Although this feels like an encouraging effort, the alliance is concerned with an ongoing espionage unfolding in the back rooms of the Department of Defense. A leaked Pentagon document revealed a sensitive conversation between the United States and high-level ROK government officials on whether South Korea could sell weapons to Ukraine. This was a poor time for the incident to occur since President Yoon is expected to make his first state visit to Washington to commemorate the 70th anniversary of the US-ROK Alliance. Military and defense analyst Yang Uk from the Asan Institute for Policy Studies mentioned the official ties between both countries will not be gravely affected by this incident, but the idea of espionage may hurt South Koreans’ opinion on the United States. With this bombshell story being disseminated, Washington and Seoul worry that if more loose lips are found on our historic ally, the ‘ironclad’ security partnership may be on the verge of melting.

Optimistically, the mentioned recommendations are a good bet in revitalizing the US-ROK alliance during this platinum jubilee moment. Despite previous public opinion polls demonstrating resentment on American forward basing, South Koreans currently demonstrate strong feelings of support for the alliance and feel that the partnership is vital in maintaining security and stability within the Korean peninsula. Bound solely by mutual trust, if no further progress in the alliance is enacted, not only will the Korean peninsula be left insecure, but North Korea can take advantage of the vulnerabilities and use its military to provoke US and South Korean forces. Although the recommendation has its costs, it is still a vital asset for both sides as it may enable the alliance to function under mutual trust and accelerate its defenses to greater lengths.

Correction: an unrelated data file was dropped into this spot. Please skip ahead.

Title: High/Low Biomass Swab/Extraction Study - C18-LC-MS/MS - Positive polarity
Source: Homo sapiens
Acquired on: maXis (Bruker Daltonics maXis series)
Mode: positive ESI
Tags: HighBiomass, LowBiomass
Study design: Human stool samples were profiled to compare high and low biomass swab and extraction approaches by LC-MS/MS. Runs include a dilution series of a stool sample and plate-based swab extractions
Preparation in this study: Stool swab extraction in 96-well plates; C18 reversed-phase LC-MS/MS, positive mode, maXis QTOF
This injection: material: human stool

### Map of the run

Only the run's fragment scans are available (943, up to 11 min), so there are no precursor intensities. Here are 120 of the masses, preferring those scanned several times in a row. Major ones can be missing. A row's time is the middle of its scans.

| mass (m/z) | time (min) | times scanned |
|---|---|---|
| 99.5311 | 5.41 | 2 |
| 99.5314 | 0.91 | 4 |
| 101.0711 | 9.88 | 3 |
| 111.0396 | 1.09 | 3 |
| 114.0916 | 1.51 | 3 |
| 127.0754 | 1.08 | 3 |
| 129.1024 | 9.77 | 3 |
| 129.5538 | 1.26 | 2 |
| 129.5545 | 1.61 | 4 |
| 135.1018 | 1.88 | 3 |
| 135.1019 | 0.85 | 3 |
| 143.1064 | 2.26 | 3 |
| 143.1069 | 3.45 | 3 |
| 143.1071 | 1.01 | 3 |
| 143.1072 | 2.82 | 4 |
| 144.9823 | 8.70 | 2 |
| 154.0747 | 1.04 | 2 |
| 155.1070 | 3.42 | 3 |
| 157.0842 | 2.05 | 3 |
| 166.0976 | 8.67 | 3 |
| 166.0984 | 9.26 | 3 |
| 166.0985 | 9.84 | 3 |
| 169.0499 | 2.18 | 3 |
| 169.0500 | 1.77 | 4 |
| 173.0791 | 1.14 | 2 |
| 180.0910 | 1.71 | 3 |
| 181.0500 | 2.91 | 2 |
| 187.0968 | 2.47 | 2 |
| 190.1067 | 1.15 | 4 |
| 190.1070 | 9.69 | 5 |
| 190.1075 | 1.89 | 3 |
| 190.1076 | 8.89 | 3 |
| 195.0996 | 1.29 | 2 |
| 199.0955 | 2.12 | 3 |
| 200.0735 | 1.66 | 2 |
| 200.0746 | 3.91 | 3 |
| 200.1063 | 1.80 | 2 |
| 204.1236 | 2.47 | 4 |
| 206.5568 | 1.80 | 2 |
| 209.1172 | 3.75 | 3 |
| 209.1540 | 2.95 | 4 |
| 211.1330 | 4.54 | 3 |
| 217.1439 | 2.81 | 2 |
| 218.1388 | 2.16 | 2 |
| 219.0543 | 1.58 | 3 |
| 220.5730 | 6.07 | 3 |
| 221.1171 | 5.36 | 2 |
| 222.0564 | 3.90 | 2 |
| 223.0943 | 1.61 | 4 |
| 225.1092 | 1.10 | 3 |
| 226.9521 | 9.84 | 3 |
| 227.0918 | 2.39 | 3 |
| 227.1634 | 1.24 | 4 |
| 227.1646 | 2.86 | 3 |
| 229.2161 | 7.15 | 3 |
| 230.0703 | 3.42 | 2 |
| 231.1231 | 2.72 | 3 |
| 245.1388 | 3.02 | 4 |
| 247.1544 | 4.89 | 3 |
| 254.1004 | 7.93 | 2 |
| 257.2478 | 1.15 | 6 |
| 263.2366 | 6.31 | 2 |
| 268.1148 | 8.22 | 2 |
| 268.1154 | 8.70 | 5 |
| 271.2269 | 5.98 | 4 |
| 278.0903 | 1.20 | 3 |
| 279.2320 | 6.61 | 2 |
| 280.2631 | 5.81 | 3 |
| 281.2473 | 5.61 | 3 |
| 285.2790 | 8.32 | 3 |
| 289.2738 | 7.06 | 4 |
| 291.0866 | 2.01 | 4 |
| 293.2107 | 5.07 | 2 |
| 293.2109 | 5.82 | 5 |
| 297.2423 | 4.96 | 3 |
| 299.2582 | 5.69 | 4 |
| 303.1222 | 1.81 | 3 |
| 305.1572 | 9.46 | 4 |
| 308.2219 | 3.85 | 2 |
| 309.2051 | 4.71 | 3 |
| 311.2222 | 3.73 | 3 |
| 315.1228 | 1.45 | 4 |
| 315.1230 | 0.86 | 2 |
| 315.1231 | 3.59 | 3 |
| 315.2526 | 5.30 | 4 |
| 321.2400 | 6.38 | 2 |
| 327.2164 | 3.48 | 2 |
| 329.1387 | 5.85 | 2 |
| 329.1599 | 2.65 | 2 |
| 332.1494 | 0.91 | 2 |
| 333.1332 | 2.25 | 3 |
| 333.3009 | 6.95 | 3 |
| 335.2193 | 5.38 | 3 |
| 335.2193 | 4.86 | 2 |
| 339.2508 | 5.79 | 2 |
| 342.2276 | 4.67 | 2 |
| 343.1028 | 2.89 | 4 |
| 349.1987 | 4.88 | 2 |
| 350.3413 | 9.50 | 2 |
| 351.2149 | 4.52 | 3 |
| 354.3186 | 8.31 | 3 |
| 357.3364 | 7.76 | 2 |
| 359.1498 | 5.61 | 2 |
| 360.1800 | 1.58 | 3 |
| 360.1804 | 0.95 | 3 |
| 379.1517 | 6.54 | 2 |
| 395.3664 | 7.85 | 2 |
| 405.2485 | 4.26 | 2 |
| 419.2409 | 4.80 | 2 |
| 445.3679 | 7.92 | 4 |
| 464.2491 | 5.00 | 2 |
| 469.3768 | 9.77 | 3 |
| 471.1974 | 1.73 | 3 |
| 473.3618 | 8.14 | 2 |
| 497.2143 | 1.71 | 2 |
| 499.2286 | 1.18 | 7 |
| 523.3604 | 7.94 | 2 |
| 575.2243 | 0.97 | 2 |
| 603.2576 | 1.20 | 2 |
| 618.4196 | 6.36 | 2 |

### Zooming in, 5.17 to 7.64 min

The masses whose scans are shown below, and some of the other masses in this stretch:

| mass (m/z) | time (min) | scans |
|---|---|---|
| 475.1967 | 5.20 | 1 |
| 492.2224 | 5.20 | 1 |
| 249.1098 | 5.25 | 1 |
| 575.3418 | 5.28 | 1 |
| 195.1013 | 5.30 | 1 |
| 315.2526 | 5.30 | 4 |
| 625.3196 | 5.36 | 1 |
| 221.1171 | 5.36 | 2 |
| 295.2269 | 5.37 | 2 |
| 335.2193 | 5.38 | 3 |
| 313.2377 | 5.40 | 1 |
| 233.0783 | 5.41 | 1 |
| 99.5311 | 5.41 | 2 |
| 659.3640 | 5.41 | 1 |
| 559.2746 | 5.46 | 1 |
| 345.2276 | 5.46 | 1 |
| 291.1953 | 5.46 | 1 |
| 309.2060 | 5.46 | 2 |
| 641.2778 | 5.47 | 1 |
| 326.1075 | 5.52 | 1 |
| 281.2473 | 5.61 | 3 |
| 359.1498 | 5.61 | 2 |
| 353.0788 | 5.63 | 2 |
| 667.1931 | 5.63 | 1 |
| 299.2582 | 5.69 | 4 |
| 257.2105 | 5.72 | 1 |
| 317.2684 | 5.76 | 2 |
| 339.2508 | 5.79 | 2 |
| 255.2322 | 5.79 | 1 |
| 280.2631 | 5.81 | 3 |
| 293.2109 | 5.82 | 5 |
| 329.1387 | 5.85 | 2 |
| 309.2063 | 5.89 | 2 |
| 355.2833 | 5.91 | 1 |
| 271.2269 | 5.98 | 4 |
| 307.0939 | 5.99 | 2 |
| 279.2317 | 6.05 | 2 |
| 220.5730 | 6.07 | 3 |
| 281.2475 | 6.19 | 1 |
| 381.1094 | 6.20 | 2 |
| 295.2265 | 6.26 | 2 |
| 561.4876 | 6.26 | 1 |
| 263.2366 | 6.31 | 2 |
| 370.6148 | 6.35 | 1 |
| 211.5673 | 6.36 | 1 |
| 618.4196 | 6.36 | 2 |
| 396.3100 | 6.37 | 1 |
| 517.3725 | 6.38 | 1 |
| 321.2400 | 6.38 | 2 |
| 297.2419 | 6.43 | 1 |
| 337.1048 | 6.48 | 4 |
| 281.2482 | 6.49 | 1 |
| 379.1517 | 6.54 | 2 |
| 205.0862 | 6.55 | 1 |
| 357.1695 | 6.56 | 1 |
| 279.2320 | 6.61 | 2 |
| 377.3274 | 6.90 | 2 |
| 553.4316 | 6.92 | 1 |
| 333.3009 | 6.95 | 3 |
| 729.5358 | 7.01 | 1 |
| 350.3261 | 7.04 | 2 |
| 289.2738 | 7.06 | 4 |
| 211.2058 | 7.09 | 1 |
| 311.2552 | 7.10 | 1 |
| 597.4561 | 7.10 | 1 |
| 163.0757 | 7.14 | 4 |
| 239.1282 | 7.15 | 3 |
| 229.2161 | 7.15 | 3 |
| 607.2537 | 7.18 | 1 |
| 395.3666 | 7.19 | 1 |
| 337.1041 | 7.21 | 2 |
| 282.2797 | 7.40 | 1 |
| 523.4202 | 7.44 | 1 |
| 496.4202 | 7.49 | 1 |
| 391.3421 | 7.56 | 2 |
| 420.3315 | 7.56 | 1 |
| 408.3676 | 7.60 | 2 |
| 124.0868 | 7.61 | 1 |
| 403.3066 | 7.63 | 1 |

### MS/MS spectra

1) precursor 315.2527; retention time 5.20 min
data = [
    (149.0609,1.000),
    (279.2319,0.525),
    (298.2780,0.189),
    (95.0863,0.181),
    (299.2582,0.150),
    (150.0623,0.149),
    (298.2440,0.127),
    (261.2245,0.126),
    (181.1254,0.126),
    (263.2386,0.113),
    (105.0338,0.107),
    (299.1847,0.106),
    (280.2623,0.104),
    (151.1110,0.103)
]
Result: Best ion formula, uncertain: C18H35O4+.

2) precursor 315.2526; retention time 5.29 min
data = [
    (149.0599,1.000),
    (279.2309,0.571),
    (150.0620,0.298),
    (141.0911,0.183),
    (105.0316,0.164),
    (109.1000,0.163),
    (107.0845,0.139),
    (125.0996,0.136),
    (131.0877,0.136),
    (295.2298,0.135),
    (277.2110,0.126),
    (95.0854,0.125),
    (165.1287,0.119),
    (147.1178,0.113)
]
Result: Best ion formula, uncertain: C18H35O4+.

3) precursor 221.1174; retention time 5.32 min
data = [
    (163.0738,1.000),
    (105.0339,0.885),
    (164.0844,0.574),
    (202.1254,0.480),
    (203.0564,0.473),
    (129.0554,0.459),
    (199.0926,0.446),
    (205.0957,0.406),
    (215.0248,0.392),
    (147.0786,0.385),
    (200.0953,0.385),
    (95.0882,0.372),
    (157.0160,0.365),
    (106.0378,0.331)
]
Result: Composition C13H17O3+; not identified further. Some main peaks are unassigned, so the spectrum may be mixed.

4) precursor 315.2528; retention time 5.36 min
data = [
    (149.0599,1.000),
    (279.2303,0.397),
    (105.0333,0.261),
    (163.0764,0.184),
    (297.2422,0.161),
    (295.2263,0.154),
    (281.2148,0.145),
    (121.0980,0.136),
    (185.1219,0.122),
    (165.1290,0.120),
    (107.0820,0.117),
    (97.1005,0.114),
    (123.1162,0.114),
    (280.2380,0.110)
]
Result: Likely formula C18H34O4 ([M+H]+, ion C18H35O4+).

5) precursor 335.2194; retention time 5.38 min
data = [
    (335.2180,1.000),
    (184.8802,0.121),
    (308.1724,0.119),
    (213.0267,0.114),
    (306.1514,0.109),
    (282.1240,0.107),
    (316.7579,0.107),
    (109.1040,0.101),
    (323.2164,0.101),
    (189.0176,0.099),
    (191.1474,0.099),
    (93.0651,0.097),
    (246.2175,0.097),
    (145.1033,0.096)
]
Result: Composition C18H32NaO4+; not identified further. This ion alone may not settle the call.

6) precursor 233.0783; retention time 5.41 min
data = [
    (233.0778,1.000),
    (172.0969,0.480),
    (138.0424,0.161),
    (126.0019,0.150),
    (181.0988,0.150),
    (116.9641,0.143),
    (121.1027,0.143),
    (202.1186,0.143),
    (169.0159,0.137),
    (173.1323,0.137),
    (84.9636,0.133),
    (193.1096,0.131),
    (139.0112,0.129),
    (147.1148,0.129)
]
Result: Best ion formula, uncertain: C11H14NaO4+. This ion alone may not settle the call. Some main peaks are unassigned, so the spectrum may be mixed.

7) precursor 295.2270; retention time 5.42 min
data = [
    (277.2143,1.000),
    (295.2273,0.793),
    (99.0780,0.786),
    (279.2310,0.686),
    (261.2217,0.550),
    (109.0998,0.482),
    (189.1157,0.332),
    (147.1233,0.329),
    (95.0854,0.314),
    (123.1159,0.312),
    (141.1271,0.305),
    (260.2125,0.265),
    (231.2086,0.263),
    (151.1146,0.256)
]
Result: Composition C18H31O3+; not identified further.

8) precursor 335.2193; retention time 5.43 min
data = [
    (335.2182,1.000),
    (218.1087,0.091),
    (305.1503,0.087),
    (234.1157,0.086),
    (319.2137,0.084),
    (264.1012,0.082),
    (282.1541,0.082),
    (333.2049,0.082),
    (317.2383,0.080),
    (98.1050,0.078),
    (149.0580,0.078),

2023 is a momentous year for the US-ROK historic defense and security partnership. The Biden-Yoon Summit marks their platinum jubilee together, giving both governments an opportunity to commemorate their accomplishments in preserving this ‘ironclad’ alliance and galvanize their defense pact. For a 같이 갑시다 (let’s move forward) initiative to bear fruit, this 70th anniversary encourages President Biden and President Yoon Suk-yeol to keep the US-ROK alliance “smooth like butter.”


Emerging Military Technologies: Background and Issues for Congress.

“Excerpt: The US–South Korea Alliance.” Council on Foreign Relations, Council on Foreign Relations,

“Fact Sheet: United States – Republic of Korea Partnership.” The White House, The United States Government, 22 May 2021,

Haye-ah, Lee. “Yoon, Biden agreed to expand joint military exercises to cope with N.K. threats.” Yonhap News Agency.

Lee, Chung Min, and Kathryn Botto. Korea Net Assessment 2020: Politicized Security and Unchanging.

“South Korea, US to hold Freedom Shield exercise from March 13 to 23.” Korea JoongAng Daily.

Stangarone, Troy. “Five Challenges for the US-South Korea Alliance.” The Diplomat.

“The Troubled ROK-U.S. Alliance.” The Asan Institute for Policy Studies,

Whyte, Leon. “The Evolution of the US-South Korea Alliance.” The Diplomat.